Co-Parenting During a Pandemic 101

Dec 3, 2020 | Child Custody, Co-Parenting, Covid-19, Divorce, Family Law

Co-parenting is tough enough. When you tack on the existence of the COVID-19 pandemic, communication and decision-making become even more challenging feats. It is paramount you inform yourself on how to maneuver these tough times alongside your co-parent, in a way that protects the health of you and your entire family. Here are some tips on how to successfully co-parent amid a pandemic.

Inform Yourself and Your Co-Parent

To ensure you and your co-parent share an understanding of the guidelines necessary to keep your children safe, you must stay up to date on statewide and nationwide orders. On November 20, with a “new wave” of the virus moving throughout Illinois, Tier 3 mitigations were put into place. Gatherings are currently limited, and businesses operate with reduced capacities. You and your co-parent can inform each other on the details of current and future Illinois guidelines.

The CDC’s blog on maneuvering the virus during the holiday season is continually up to date, and serves as a great additional source for you and your co-parent to inform each other on.

As a whole, communication about the latest national and statewide restrictions will allow you and your co-parent to structure a daily routine that proves beneficial for the health of your children. It will also ensure disagreements or surprises are prevented down the line.

Do Not Let Stress Control Your Emotions

Make sure your emotions are not controlled by the immense stress you may be facing during these times. A high level of stress may cause you to lash out in a manner you would not have under normal circumstances. This is not something your co-parent or children will be happy to deal with, especially during the holiday season. Take time to practice self-care and re-centering, in order to create a better you. Continually being in a healthy headspace will ensure communication with your co-parent is a mutually pleasant experience.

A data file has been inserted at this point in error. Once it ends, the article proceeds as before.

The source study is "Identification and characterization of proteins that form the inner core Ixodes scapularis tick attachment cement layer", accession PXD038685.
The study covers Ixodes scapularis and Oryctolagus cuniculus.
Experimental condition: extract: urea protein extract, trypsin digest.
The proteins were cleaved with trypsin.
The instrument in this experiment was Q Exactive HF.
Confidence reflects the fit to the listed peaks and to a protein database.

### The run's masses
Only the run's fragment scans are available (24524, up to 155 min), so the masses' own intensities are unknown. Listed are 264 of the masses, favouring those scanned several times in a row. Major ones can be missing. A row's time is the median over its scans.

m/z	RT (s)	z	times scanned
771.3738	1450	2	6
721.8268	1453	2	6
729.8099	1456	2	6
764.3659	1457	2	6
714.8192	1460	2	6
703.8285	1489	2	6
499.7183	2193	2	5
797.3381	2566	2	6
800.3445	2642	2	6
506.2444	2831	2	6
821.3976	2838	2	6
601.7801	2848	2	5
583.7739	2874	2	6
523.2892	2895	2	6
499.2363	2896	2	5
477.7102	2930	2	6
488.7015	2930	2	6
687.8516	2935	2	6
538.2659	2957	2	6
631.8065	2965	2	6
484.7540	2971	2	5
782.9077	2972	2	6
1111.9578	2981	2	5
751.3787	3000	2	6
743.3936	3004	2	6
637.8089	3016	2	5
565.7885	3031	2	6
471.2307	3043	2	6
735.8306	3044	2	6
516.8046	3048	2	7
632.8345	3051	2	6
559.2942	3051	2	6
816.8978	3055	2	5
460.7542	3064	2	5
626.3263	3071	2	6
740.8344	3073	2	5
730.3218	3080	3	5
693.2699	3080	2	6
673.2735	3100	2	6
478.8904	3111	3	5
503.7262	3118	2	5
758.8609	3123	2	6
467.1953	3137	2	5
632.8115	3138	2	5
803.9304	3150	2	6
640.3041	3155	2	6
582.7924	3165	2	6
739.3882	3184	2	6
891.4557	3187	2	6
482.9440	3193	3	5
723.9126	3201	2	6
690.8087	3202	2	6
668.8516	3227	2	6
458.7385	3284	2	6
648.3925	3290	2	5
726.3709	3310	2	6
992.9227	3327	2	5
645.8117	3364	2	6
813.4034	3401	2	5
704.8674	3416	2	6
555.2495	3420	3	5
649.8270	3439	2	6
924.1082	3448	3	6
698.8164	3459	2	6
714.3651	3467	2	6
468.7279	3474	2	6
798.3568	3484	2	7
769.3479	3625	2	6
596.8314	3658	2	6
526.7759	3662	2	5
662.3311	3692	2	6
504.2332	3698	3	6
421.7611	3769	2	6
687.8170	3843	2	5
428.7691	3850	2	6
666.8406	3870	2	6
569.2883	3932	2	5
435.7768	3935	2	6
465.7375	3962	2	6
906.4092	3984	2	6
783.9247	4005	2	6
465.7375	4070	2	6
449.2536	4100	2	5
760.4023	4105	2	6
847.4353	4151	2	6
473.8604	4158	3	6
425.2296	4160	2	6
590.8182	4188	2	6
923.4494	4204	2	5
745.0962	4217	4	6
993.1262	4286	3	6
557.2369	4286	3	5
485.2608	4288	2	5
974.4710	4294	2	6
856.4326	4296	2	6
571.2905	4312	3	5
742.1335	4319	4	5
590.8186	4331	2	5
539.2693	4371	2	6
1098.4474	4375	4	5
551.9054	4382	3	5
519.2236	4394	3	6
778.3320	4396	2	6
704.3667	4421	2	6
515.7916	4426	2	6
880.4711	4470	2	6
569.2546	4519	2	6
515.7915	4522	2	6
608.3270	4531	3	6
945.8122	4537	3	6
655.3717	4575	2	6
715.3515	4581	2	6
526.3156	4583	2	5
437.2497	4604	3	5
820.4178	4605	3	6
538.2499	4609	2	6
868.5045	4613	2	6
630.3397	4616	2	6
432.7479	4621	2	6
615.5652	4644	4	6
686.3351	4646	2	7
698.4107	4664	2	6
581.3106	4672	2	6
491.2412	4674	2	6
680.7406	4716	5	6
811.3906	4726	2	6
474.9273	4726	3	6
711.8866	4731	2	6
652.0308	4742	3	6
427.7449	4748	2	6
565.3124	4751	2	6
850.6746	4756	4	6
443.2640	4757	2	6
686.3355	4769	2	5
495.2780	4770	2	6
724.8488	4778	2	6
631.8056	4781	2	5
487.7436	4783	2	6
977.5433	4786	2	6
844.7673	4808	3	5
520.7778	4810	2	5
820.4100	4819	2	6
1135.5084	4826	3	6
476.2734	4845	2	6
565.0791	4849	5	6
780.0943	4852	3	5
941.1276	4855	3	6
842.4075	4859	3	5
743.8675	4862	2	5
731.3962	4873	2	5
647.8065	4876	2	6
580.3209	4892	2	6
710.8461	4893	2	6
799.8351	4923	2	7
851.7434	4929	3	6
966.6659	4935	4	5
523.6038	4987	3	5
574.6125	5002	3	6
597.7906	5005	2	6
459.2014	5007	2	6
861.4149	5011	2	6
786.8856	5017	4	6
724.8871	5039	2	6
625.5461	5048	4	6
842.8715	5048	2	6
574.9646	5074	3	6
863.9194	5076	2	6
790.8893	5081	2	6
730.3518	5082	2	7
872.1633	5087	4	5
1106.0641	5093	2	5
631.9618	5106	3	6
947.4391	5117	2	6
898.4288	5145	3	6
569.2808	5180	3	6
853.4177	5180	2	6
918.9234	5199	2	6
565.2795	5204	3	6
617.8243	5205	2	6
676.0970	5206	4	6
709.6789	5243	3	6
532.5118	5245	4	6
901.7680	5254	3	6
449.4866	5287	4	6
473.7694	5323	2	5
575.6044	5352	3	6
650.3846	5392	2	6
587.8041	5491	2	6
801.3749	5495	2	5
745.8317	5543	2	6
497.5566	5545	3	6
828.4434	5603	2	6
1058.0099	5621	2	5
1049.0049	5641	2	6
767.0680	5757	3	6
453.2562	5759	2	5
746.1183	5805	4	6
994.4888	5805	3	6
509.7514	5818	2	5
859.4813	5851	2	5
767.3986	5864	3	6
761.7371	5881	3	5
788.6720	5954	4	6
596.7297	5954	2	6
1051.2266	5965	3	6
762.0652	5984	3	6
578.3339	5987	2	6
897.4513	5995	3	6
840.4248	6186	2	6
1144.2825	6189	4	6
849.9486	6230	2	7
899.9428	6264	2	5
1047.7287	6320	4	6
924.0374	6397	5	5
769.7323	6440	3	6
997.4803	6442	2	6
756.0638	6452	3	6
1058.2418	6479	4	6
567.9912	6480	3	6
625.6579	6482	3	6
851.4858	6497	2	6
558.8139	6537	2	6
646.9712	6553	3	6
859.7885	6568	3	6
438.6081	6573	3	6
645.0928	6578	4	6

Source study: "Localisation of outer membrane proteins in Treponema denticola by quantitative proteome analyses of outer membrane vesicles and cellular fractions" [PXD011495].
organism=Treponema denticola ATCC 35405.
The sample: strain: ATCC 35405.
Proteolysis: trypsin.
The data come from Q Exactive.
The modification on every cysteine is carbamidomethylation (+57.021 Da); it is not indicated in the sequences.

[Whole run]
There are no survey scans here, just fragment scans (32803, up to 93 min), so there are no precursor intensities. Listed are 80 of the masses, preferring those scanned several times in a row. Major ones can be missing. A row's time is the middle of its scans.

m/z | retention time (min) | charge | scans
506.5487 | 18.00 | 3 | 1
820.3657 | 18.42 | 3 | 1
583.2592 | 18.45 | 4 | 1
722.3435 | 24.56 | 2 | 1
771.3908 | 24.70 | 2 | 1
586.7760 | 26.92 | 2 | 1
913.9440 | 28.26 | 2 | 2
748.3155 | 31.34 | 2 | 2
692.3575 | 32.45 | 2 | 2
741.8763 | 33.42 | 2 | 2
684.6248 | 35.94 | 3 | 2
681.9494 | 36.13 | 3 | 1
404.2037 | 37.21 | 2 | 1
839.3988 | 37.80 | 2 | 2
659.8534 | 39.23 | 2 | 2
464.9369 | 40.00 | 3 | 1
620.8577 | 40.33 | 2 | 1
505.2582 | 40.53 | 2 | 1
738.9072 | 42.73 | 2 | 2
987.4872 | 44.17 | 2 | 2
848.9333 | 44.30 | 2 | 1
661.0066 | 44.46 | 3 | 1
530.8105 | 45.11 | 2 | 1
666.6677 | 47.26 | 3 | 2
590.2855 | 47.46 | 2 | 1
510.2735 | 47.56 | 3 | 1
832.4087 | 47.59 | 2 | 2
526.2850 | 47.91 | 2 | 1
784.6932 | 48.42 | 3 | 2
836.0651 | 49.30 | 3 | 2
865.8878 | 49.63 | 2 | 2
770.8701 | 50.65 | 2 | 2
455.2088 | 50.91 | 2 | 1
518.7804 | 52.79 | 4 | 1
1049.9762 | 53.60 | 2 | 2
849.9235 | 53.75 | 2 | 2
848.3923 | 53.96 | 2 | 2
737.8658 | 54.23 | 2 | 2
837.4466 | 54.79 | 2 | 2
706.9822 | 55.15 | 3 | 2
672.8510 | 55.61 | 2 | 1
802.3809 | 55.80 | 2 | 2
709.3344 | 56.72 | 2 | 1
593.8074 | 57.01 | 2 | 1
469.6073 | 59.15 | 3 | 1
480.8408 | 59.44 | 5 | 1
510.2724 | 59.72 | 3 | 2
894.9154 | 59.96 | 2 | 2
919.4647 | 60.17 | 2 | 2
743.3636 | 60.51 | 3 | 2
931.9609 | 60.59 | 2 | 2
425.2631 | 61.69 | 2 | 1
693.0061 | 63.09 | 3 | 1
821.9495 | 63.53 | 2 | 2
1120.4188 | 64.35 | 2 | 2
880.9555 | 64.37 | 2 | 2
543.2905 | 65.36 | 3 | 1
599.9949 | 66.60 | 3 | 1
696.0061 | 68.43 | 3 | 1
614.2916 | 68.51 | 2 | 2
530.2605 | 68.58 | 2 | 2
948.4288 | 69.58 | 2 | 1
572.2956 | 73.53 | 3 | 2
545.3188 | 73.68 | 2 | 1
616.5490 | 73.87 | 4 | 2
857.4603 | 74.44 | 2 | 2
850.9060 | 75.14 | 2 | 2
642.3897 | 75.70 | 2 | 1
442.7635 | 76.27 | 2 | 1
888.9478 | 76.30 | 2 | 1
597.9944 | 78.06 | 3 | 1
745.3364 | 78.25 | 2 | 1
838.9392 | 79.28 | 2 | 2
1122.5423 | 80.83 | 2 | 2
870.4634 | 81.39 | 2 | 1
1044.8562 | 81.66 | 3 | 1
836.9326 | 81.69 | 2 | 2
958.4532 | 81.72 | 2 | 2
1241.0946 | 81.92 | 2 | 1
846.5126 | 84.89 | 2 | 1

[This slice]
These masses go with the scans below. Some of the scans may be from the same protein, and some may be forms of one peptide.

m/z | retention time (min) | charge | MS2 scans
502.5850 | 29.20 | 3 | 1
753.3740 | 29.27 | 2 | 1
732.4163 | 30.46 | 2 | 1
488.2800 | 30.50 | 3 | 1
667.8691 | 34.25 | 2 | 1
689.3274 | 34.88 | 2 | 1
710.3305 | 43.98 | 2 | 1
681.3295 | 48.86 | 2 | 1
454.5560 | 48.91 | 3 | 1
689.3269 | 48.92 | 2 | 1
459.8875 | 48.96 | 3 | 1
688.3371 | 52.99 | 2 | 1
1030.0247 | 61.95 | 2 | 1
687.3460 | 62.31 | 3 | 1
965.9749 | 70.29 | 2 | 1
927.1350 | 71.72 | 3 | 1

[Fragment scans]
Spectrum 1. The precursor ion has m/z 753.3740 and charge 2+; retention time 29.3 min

React Appropriately if Disagreements Arise

COVID-19 has become a topic in family court cases. In South Florida for example, a woman lost  visitation rights to her child due to the fact that she was against wearing a mask. If you find yourself in a similar situation and feel as if your co-parent’s behavior is harmful to the health of your children, consider a conversation. If a serious conversation does not work, bringing in a neutral source such as your child’s healthcare provider may aid in communicating the importance of following precautions. Generally, issues will probably be resolved at this point. However, if your co-parent continues to act in an unsafe manner, modification to child visitation may need to occur. Under Illinois law, the court would make their visitation decision based on your unique circumstances, while taking into consideration what will “serve the best interests of the child”.

Quality Family Law Services

If you are seeking legal counsel for any family law matter, contact Bradley Tengler, P.C. During these uncertain times, we are able to guide each of our clients though difficult and varied circumstances, with our knowledge in all areas of family law. We ensure there is an understanding of each clients’ unique circumstances, and routinely help them achieve their goals. For a free initial consultation, contact our firm: (815)-515-4168 or fill out our online contact form.